Andrew Cunanan never had a chance.
Raised by a deranged, abusive father and a feckless mother, Cunanan was, no doubt, going to turn out badly. And, as brilliantly recounted in the second season of FX’s true crime anthology, “The Assassination of Gianni Versace: American Crime Story,” he ended up murdering Versace, as well as Jeff Trail, David Madson, Lee Miglin, and William Reese. Clearly, Modesto “Pete” Cunanan, Andrew’s father, and Mary Anne Schillaci, his mother, had no business having children.
The thing is, one doesn’t have to raise a serial killer to be an inadequate parent. The horrifying statistics on child hunger, child abuse, and child sexual abuse clearly demonstrate that as much as most people consider (somewhat irrationally, in my view) that having and raising children is a necessary, even obligatory, part of life, a shocking percentage of us are either unqualified, incapable (for financial, emotional, or other reasons) or unwilling to do the things necessary to raise children to be happy, well-adjusted adults.
Furthermore, raising children prevents adults (women in particular) from reaching their potential, not only with regard to their careers, but as human beings. Children wreak havoc with relationships. And if it weren’t demanding enough to raise healthy children, many parents, through no fault of their own, are faced with the challenge of raising children with diseases or genetic conditions that render them helpless to ever fend for themselves. Good parents make all sorts of compromises, sacrifices and allowances in order to provide children with what they need. But many (if not most) parents don’t, resulting in neglected children, disturbed adults, and all sorts of mayhem.
I know what you’re thinking. Raising children doesn’t prevent parents from reaching their potential; in fact, the opposite is true: raising children is the ultimate human endeavor, and nothing fulfills people more that parenting. Sorry, I’m not buying it. I’m a parent, and I love my children, but, by any objective standard, humans in general are doing a horrible job of raising their own offspring. If it were so fulfilling, we would be, in the aggregate, doing a better job.
Of course, there are many people in the world that are amply qualified, willing and able to raise children, and some of them actually do so, as parents themselves, or as proxies for parents who delegate some, or most, of the parenting. What if, instead of allowing people to spew out children willy nilly, whether qualified to raise them or not, we restrict parenting to those exceptionally qualified for it?
Imagine a place where…
The word “parent” has no meaning. All children are born in specialized institutions. Their care, from conception to adulthood, is handled by specialists, specifically trained for their role at each stage of the child’s development. “Gestation” is a career. So are infant care, toddler care, child care and adolescent care, along with the appropriate education every step of the way. And yes, this includes wet nursing, since “there is no medical reason why women should not lactate indefinitely or feed more than one child simultaneously” (Dr. Gabrielle Palmer, quoted by Wikipedia).
OK, let’s start from the beginning. How are the babies conceived? During the “adolescent” stage, the children's education obviously includes topics dealing with sexuality. During this period, eggs are harvested from each young woman, and each young man contributes sperm. There are double-blind procedures in place so that the donors are in no way associated with their donations. Random samples are picked to be combined in-vitro, and presto! Gestation begins, handled by women who have chosen to carry babies to term as their career. And so it continues; the children are cared for and educated at every stage of their lives by qualified, caring professionals.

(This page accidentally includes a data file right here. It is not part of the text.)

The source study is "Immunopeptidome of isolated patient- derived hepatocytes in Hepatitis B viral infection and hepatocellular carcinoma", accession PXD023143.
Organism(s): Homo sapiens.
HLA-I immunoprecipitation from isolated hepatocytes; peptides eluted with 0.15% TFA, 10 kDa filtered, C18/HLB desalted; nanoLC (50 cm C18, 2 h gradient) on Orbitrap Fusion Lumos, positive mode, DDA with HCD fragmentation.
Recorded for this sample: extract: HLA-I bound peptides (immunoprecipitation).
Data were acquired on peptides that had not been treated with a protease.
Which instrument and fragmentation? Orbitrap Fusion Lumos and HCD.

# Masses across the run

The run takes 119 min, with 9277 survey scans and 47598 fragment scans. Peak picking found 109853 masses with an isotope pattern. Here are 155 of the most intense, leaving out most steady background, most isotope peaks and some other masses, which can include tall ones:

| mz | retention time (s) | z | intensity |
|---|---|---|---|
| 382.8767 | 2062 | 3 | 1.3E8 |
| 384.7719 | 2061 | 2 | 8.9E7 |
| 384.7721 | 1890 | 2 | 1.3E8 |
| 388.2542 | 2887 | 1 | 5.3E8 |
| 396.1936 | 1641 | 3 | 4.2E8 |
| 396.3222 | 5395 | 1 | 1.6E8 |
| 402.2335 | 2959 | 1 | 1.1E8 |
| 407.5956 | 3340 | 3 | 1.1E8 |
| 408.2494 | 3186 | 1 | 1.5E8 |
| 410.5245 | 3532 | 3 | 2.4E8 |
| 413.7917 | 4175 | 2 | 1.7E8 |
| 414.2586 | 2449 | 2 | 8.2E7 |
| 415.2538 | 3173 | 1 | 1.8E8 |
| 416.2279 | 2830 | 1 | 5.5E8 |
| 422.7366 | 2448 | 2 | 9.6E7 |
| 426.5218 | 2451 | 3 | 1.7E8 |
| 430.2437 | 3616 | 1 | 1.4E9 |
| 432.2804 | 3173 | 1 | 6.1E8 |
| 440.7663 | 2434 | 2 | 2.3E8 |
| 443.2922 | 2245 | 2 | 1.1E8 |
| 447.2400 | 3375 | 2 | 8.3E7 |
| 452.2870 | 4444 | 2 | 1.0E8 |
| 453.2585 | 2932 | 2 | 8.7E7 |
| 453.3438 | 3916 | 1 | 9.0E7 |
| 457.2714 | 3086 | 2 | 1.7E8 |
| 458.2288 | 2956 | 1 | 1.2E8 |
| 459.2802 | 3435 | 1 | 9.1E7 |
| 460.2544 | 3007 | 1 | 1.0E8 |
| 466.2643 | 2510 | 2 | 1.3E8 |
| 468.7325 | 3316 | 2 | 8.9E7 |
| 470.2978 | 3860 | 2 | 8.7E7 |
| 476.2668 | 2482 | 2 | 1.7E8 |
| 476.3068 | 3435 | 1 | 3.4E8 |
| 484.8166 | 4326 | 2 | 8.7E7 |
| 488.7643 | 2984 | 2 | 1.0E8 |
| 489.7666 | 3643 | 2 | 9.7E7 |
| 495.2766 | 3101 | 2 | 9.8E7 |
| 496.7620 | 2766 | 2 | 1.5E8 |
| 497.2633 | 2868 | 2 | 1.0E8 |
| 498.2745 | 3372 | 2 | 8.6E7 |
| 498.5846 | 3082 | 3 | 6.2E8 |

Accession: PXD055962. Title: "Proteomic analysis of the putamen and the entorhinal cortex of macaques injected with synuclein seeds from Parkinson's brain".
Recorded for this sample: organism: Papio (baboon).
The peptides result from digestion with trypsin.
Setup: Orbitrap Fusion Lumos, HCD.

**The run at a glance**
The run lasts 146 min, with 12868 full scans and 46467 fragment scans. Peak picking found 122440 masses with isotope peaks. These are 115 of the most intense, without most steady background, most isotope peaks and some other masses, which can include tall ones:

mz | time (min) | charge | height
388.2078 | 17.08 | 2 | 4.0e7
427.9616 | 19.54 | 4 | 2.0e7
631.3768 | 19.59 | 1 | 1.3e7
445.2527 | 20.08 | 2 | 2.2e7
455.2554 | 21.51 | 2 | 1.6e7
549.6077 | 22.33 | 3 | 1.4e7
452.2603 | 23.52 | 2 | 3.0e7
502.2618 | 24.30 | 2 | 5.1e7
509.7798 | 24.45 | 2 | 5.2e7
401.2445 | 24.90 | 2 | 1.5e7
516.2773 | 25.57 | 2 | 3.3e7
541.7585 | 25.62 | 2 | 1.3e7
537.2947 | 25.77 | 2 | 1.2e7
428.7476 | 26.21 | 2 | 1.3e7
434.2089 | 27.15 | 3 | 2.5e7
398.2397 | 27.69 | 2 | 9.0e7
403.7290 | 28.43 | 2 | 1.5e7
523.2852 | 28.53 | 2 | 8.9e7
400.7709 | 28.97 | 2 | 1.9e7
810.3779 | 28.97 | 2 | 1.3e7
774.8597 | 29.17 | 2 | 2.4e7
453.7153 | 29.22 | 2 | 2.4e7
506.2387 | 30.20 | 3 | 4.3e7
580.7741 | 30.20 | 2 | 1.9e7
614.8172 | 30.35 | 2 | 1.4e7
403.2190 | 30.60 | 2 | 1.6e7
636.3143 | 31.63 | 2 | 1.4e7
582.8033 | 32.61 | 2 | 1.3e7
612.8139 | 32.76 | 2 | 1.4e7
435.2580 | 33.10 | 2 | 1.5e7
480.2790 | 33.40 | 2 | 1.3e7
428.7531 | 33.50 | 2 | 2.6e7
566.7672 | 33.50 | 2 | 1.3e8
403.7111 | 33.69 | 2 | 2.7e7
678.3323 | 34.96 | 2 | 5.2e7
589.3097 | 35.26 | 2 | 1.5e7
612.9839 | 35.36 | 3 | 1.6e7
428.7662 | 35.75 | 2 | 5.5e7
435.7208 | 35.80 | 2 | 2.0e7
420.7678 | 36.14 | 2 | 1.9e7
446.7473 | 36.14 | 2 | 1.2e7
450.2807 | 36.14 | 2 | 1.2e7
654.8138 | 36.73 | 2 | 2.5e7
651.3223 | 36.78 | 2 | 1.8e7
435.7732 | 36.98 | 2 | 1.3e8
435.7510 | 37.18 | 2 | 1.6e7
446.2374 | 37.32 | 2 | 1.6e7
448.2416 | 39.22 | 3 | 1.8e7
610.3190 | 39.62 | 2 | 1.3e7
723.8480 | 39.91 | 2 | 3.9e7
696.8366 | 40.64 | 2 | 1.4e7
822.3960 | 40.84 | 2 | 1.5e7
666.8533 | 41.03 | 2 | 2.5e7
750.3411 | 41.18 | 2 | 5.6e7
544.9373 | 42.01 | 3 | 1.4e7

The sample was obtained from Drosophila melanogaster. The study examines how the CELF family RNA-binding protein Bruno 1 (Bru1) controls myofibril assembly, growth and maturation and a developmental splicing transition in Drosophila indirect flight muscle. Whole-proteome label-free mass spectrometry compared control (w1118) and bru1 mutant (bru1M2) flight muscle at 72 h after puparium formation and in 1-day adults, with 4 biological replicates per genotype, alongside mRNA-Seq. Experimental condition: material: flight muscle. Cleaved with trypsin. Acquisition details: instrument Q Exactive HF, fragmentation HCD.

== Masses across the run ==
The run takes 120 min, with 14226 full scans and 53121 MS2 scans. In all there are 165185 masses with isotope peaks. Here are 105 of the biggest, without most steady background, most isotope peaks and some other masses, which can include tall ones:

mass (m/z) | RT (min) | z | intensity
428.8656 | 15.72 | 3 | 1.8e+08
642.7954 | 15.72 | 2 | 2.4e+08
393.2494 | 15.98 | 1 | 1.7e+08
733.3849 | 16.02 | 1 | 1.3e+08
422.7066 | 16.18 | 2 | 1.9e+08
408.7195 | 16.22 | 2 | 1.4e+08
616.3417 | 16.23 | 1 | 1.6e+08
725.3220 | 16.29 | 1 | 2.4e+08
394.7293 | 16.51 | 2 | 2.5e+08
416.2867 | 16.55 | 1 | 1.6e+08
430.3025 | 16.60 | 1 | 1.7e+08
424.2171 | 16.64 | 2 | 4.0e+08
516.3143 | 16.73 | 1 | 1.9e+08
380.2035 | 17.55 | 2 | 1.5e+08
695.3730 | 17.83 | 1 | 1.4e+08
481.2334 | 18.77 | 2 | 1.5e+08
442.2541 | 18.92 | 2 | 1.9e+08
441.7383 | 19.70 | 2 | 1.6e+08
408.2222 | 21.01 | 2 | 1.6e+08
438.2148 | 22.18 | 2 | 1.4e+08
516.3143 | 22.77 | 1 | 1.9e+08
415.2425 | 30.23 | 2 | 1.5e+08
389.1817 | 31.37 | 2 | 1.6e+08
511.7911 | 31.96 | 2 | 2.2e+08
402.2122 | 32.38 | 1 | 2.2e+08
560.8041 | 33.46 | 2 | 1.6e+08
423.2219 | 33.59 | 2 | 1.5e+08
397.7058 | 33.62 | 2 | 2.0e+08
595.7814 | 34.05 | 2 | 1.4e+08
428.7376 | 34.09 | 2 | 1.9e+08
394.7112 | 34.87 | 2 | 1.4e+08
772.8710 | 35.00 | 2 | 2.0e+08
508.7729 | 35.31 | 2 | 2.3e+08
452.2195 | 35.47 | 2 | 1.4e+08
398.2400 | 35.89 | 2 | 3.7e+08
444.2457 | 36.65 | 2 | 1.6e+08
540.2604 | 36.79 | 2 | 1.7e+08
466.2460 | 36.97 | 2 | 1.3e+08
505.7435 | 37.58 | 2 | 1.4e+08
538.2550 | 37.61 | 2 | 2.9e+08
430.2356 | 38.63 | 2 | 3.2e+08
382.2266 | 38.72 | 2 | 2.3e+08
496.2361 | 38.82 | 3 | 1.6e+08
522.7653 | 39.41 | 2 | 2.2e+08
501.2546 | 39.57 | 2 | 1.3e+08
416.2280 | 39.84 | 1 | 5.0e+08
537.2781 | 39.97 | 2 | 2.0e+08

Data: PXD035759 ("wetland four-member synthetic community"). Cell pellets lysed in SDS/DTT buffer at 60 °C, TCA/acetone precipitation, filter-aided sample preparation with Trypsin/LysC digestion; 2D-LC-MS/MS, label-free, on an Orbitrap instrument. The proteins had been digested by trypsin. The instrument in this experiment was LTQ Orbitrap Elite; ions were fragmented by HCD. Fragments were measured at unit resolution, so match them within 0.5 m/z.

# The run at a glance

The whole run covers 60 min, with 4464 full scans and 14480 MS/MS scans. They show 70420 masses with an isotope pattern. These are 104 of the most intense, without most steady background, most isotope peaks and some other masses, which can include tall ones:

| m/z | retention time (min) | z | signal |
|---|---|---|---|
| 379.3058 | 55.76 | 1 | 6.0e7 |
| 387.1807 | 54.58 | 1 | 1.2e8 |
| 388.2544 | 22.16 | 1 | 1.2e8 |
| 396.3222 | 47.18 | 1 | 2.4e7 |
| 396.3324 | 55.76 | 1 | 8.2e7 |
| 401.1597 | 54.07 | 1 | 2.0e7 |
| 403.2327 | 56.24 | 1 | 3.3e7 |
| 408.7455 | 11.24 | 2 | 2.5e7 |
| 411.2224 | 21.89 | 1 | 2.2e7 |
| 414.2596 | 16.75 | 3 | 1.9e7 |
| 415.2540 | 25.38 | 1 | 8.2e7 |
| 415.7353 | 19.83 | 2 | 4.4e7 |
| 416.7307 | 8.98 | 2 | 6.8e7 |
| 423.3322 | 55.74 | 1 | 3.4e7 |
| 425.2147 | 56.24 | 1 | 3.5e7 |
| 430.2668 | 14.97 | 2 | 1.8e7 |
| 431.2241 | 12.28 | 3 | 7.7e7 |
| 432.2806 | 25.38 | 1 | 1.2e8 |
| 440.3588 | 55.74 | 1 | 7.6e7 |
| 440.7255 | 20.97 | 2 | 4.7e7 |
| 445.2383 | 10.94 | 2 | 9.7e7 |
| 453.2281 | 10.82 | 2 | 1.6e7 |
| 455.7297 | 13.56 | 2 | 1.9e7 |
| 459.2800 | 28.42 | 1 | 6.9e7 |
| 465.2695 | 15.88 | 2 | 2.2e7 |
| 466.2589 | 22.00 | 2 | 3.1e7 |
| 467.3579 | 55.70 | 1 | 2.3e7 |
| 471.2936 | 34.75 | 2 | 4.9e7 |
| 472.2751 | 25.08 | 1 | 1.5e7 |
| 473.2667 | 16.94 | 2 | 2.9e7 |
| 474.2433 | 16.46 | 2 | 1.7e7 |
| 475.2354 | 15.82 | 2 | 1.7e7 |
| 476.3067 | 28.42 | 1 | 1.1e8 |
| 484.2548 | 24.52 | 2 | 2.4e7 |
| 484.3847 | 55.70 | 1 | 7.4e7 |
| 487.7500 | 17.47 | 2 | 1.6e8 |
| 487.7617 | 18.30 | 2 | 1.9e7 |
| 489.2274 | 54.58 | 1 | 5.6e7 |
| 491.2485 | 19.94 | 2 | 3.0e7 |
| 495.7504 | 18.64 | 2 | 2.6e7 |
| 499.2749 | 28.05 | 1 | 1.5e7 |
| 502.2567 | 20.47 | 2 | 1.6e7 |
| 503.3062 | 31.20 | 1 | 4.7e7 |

These professionals are people who have chosen to dedicate their lives to caring for, educating and, yes, loving children. Many people would take issue with my contention that someone other than a biological parent can give a child the same love and tenderness, but, again, I’m not buying it. Examples abound: adoptive parents, nannies, foster parents, nurses, social workers, etc. The difference is that these professionals are caring for children because that’s what they want to do. They are fulfilling what they perceive to be their calling.
Shortly after each adolescent makes their “donation,” they are sterilized. They have provided their contribution to species procreation, and can now complete the last stages of their education, and, indeed, the rest of their lives, unencumbered by worries of unwanted pregnancies. Once they complete their college education they are inserted into the adult world, ready to lead happy, fulfilling, productive lives. No compromises, sacrifices or allowances. No children around for predators to abuse. No parental responsibility, no parental guilt. Each adult is responsible for themselves, no one else. People can choose to share their lives with a partner, but if things don’t work out they will not have to “soldier on” for the children’s sake. No need for anyone to care for aging parents either; specialized institutions would exist for that, just as they do today, except nobody would feel guilty about their parents being there, since nobody is anybody’s parent.
According to the venerable Childhelp, this is the world we live in today:
Every year more than 3.6 million referrals are made to child protection agencies involving more than 6.6 million children (a referral can include multiple children).
The United States has one of the worst records among industrialized nations – losing on average between four and seven children every day to child abuse and neglect.
A report of child abuse is made every ten seconds.
The world I describe will sound utopian to some, dystopian to others. But can it possibly be any worse?